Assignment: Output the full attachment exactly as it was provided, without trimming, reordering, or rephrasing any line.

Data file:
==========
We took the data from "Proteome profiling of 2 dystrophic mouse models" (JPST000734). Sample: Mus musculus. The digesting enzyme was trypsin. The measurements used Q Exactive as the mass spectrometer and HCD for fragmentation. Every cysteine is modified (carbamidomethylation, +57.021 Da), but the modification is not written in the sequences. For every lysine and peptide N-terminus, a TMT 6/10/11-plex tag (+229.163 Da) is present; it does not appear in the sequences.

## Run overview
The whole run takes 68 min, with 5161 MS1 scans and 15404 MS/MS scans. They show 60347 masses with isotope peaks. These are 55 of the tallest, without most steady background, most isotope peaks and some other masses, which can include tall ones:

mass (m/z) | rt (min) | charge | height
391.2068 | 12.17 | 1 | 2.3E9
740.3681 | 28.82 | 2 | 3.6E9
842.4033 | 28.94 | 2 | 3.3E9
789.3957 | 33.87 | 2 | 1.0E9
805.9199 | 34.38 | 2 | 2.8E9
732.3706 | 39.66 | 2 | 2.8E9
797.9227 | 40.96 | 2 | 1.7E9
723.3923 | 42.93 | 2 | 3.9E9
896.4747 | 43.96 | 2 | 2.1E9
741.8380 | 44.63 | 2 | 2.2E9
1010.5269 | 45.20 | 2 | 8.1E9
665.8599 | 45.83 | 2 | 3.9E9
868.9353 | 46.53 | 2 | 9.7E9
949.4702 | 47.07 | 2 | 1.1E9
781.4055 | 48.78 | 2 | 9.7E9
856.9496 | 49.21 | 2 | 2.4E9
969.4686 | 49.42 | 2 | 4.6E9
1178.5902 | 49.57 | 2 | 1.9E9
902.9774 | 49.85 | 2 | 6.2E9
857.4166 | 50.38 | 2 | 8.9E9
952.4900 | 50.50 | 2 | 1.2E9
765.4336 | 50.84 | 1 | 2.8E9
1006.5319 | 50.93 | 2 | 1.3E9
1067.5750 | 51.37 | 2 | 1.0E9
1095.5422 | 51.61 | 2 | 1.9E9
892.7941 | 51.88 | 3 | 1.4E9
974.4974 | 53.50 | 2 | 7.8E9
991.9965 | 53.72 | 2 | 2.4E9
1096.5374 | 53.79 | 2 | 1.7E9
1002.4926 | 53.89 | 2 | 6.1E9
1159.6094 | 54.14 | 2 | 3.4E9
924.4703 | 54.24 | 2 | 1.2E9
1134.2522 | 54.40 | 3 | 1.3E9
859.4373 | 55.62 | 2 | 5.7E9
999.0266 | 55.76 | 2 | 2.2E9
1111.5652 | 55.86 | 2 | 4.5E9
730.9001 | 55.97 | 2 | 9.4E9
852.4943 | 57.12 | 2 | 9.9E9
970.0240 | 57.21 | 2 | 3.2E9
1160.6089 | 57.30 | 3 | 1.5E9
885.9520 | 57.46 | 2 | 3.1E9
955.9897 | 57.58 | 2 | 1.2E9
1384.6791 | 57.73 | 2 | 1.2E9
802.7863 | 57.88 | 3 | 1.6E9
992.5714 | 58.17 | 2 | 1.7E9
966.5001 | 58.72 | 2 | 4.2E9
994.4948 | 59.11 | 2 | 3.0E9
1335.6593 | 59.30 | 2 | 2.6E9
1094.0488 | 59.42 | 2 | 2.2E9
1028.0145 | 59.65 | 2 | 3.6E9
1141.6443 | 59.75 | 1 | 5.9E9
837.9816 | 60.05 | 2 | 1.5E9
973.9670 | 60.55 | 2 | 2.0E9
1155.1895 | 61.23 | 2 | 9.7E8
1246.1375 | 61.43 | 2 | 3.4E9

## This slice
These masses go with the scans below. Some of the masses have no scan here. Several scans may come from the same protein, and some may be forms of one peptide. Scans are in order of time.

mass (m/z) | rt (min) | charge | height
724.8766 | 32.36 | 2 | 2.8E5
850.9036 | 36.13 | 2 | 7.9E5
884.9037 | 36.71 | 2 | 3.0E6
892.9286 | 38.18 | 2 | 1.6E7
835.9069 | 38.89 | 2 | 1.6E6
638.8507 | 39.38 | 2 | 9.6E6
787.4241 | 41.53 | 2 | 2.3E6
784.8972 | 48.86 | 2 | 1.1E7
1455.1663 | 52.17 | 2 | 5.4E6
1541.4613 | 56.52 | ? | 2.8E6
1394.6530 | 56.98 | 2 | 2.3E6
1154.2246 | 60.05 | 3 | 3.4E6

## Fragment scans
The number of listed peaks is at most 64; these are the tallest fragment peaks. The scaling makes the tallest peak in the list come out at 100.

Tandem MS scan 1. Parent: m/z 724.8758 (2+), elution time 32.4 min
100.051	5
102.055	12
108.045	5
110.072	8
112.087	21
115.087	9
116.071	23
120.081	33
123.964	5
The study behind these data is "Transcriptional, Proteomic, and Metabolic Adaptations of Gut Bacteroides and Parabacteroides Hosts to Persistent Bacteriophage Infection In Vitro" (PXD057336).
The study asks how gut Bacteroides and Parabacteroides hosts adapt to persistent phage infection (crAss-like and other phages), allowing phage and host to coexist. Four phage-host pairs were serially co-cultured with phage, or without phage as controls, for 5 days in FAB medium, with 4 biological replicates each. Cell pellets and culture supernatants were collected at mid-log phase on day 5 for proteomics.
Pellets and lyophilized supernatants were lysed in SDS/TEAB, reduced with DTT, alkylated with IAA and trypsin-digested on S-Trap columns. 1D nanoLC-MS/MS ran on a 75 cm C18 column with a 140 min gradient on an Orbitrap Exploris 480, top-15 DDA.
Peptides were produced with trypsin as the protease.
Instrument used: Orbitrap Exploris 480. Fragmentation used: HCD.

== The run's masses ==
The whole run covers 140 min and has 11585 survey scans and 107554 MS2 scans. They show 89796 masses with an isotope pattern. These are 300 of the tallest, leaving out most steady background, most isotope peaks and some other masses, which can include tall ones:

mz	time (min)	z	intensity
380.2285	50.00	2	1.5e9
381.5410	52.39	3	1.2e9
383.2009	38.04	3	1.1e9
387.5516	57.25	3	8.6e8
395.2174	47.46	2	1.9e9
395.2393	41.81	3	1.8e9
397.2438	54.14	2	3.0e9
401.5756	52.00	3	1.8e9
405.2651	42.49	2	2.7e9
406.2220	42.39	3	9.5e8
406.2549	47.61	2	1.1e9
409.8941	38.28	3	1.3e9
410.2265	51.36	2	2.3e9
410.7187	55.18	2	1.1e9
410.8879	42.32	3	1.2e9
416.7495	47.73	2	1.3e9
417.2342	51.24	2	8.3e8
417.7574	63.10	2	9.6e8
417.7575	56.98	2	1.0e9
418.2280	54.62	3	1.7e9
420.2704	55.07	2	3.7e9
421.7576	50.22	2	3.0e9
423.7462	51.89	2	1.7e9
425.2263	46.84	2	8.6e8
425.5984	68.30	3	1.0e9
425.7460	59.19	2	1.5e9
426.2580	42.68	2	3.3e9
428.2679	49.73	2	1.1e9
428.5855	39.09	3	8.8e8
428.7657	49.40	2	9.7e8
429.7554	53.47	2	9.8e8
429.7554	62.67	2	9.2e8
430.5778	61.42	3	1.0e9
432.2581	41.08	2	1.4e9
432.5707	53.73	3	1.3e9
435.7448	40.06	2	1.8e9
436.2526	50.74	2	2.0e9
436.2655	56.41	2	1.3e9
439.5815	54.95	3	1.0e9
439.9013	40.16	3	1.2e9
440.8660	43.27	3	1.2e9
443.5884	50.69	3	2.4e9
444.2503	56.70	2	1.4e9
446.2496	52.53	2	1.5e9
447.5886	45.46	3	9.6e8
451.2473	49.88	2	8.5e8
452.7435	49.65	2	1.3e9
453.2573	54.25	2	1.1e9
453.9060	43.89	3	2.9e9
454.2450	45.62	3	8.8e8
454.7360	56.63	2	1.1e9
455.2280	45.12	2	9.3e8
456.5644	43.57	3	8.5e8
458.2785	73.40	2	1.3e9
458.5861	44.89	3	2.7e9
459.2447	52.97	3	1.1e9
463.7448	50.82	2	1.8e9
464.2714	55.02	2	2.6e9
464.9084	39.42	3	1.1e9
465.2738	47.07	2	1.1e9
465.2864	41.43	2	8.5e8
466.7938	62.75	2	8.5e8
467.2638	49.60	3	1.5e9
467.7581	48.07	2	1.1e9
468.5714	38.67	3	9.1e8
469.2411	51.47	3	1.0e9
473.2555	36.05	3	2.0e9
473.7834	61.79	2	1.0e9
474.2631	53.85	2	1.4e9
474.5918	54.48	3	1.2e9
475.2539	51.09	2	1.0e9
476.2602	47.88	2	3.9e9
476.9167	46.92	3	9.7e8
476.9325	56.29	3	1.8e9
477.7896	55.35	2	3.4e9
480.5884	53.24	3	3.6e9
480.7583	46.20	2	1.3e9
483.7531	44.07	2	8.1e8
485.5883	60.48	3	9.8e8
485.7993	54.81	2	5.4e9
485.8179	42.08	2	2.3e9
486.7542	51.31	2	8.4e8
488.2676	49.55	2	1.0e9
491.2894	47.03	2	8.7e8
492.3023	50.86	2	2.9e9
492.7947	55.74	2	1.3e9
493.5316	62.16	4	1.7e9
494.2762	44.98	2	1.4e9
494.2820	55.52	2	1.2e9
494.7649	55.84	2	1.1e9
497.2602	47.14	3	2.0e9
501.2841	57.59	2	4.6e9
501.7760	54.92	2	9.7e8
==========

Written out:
We took the data from "Proteome profiling of 2 dystrophic mouse models" (JPST000734). Sample: Mus musculus. The digesting enzyme was trypsin. The measurements used Q Exactive as the mass spectrometer and HCD for fragmentation. Every cysteine is modified (carbamidomethylation, +57.021 Da), but the modification is not written in the sequences. For every lysine and peptide N-terminus, a TMT 6/10/11-plex tag (+229.163 Da) is present; it does not appear in the sequences.

## Run overview
The whole run takes 68 min, with 5161 MS1 scans and 15404 MS/MS scans. They show 60347 masses with isotope peaks. These are 55 of the tallest, without most steady background, most isotope peaks and some other masses, which can include tall ones:

mass (m/z) | rt (min) | charge | height
391.2068 | 12.17 | 1 | 2.3E9
740.3681 | 28.82 | 2 | 3.6E9
842.4033 | 28.94 | 2 | 3.3E9
789.3957 | 33.87 | 2 | 1.0E9
805.9199 | 34.38 | 2 | 2.8E9
732.3706 | 39.66 | 2 | 2.8E9
797.9227 | 40.96 | 2 | 1.7E9
723.3923 | 42.93 | 2 | 3.9E9
896.4747 | 43.96 | 2 | 2.1E9
741.8380 | 44.63 | 2 | 2.2E9
1010.5269 | 45.20 | 2 | 8.1E9
665.8599 | 45.83 | 2 | 3.9E9
868.9353 | 46.53 | 2 | 9.7E9
949.4702 | 47.07 | 2 | 1.1E9
781.4055 | 48.78 | 2 | 9.7E9
856.9496 | 49.21 | 2 | 2.4E9
969.4686 | 49.42 | 2 | 4.6E9
1178.5902 | 49.57 | 2 | 1.9E9
902.9774 | 49.85 | 2 | 6.2E9
857.4166 | 50.38 | 2 | 8.9E9
952.4900 | 50.50 | 2 | 1.2E9
765.4336 | 50.84 | 1 | 2.8E9
1006.5319 | 50.93 | 2 | 1.3E9
1067.5750 | 51.37 | 2 | 1.0E9
1095.5422 | 51.61 | 2 | 1.9E9
892.7941 | 51.88 | 3 | 1.4E9
974.4974 | 53.50 | 2 | 7.8E9
991.9965 | 53.72 | 2 | 2.4E9
1096.5374 | 53.79 | 2 | 1.7E9
1002.4926 | 53.89 | 2 | 6.1E9
1159.6094 | 54.14 | 2 | 3.4E9
924.4703 | 54.24 | 2 | 1.2E9
1134.2522 | 54.40 | 3 | 1.3E9
859.4373 | 55.62 | 2 | 5.7E9
999.0266 | 55.76 | 2 | 2.2E9
1111.5652 | 55.86 | 2 | 4.5E9
730.9001 | 55.97 | 2 | 9.4E9
852.4943 | 57.12 | 2 | 9.9E9
970.0240 | 57.21 | 2 | 3.2E9
1160.6089 | 57.30 | 3 | 1.5E9
885.9520 | 57.46 | 2 | 3.1E9
955.9897 | 57.58 | 2 | 1.2E9
1384.6791 | 57.73 | 2 | 1.2E9
802.7863 | 57.88 | 3 | 1.6E9
992.5714 | 58.17 | 2 | 1.7E9
966.5001 | 58.72 | 2 | 4.2E9
994.4948 | 59.11 | 2 | 3.0E9
1335.6593 | 59.30 | 2 | 2.6E9
1094.0488 | 59.42 | 2 | 2.2E9
1028.0145 | 59.65 | 2 | 3.6E9
1141.6443 | 59.75 | 1 | 5.9E9
837.9816 | 60.05 | 2 | 1.5E9
973.9670 | 60.55 | 2 | 2.0E9
1155.1895 | 61.23 | 2 | 9.7E8
1246.1375 | 61.43 | 2 | 3.4E9

## This slice
These masses go with the scans below. Some of the masses have no scan here. Several scans may come from the same protein, and some may be forms of one peptide. Scans are in order of time.

mass (m/z) | rt (min) | charge | height
724.8766 | 32.36 | 2 | 2.8E5
850.9036 | 36.13 | 2 | 7.9E5
884.9037 | 36.71 | 2 | 3.0E6
892.9286 | 38.18 | 2 | 1.6E7
835.9069 | 38.89 | 2 | 1.6E6
638.8507 | 39.38 | 2 | 9.6E6
787.4241 | 41.53 | 2 | 2.3E6
784.8972 | 48.86 | 2 | 1.1E7
1455.1663 | 52.17 | 2 | 5.4E6
1541.4613 | 56.52 | ? | 2.8E6
1394.6530 | 56.98 | 2 | 2.3E6
1154.2246 | 60.05 | 3 | 3.4E6

## Fragment scans
The number of listed peaks is at most 64; these are the tallest fragment peaks. The scaling makes the tallest peak in the list come out at 100.

Tandem MS scan 1. Parent: m/z 724.8758 (2+), elution time 32.4 min
100.051	5
102.055	12
108.045	5
110.072	8
112.087	21
115.087	9
116.071	23
120.081	33
123.964	5
The study behind these data is "Transcriptional, Proteomic, and Metabolic Adaptations of Gut Bacteroides and Parabacteroides Hosts to Persistent Bacteriophage Infection In Vitro" (PXD057336).
The study asks how gut Bacteroides and Parabacteroides hosts adapt to persistent phage infection (crAss-like and other phages), allowing phage and host to coexist. Four phage-host pairs were serially co-cultured with phage, or without phage as controls, for 5 days in FAB medium, with 4 biological replicates each. Cell pellets and culture supernatants were collected at mid-log phase on day 5 for proteomics.
Pellets and lyophilized supernatants were lysed in SDS/TEAB, reduced with DTT, alkylated with IAA and trypsin-digested on S-Trap columns. 1D nanoLC-MS/MS ran on a 75 cm C18 column with a 140 min gradient on an Orbitrap Exploris 480, top-15 DDA.
Peptides were produced with trypsin as the protease.
Instrument used: Orbitrap Exploris 480. Fragmentation used: HCD.

== The run's masses ==
The whole run covers 140 min and has 11585 survey scans and 107554 MS2 scans. They show 89796 masses with an isotope pattern. These are 300 of the tallest, leaving out most steady background, most isotope peaks and some other masses, which can include tall ones:

mz	time (min)	z	intensity
380.2285	50.00	2	1.5e9
381.5410	52.39	3	1.2e9
383.2009	38.04	3	1.1e9
387.5516	57.25	3	8.6e8
395.2174	47.46	2	1.9e9
395.2393	41.81	3	1.8e9
397.2438	54.14	2	3.0e9
401.5756	52.00	3	1.8e9
405.2651	42.49	2	2.7e9
406.2220	42.39	3	9.5e8
406.2549	47.61	2	1.1e9
409.8941	38.28	3	1.3e9
410.2265	51.36	2	2.3e9
410.7187	55.18	2	1.1e9
410.8879	42.32	3	1.2e9
416.7495	47.73	2	1.3e9
417.2342	51.24	2	8.3e8
417.7574	63.10	2	9.6e8
417.7575	56.98	2	1.0e9
418.2280	54.62	3	1.7e9
420.2704	55.07	2	3.7e9
421.7576	50.22	2	3.0e9
423.7462	51.89	2	1.7e9
425.2263	46.84	2	8.6e8
425.5984	68.30	3	1.0e9
425.7460	59.19	2	1.5e9
426.2580	42.68	2	3.3e9
428.2679	49.73	2	1.1e9
428.5855	39.09	3	8.8e8
428.7657	49.40	2	9.7e8
429.7554	53.47	2	9.8e8
429.7554	62.67	2	9.2e8
430.5778	61.42	3	1.0e9
432.2581	41.08	2	1.4e9
432.5707	53.73	3	1.3e9
435.7448	40.06	2	1.8e9
436.2526	50.74	2	2.0e9
436.2655	56.41	2	1.3e9
439.5815	54.95	3	1.0e9
439.9013	40.16	3	1.2e9
440.8660	43.27	3	1.2e9
443.5884	50.69	3	2.4e9
444.2503	56.70	2	1.4e9
446.2496	52.53	2	1.5e9
447.5886	45.46	3	9.6e8
451.2473	49.88	2	8.5e8
452.7435	49.65	2	1.3e9
453.2573	54.25	2	1.1e9
453.9060	43.89	3	2.9e9
454.2450	45.62	3	8.8e8
454.7360	56.63	2	1.1e9
455.2280	45.12	2	9.3e8
456.5644	43.57	3	8.5e8
458.2785	73.40	2	1.3e9
458.5861	44.89	3	2.7e9
459.2447	52.97	3	1.1e9
463.7448	50.82	2	1.8e9
464.2714	55.02	2	2.6e9
464.9084	39.42	3	1.1e9
465.2738	47.07	2	1.1e9
465.2864	41.43	2	8.5e8
466.7938	62.75	2	8.5e8
467.2638	49.60	3	1.5e9
467.7581	48.07	2	1.1e9
468.5714	38.67	3	9.1e8
469.2411	51.47	3	1.0e9
473.2555	36.05	3	2.0e9
473.7834	61.79	2	1.0e9
474.2631	53.85	2	1.4e9
474.5918	54.48	3	1.2e9
475.2539	51.09	2	1.0e9
476.2602	47.88	2	3.9e9
476.9167	46.92	3	9.7e8
476.9325	56.29	3	1.8e9
477.7896	55.35	2	3.4e9
480.5884	53.24	3	3.6e9
480.7583	46.20	2	1.3e9
483.7531	44.07	2	8.1e8
485.5883	60.48	3	9.8e8
485.7993	54.81	2	5.4e9
485.8179	42.08	2	2.3e9
486.7542	51.31	2	8.4e8
488.2676	49.55	2	1.0e9
491.2894	47.03	2	8.7e8
492.3023	50.86	2	2.9e9
492.7947	55.74	2	1.3e9
493.5316	62.16	4	1.7e9
494.2762	44.98	2	1.4e9
494.2820	55.52	2	1.2e9
494.7649	55.84	2	1.1e9
497.2602	47.14	3	2.0e9
501.2841	57.59	2	4.6e9
501.7760	54.92	2	9.7e8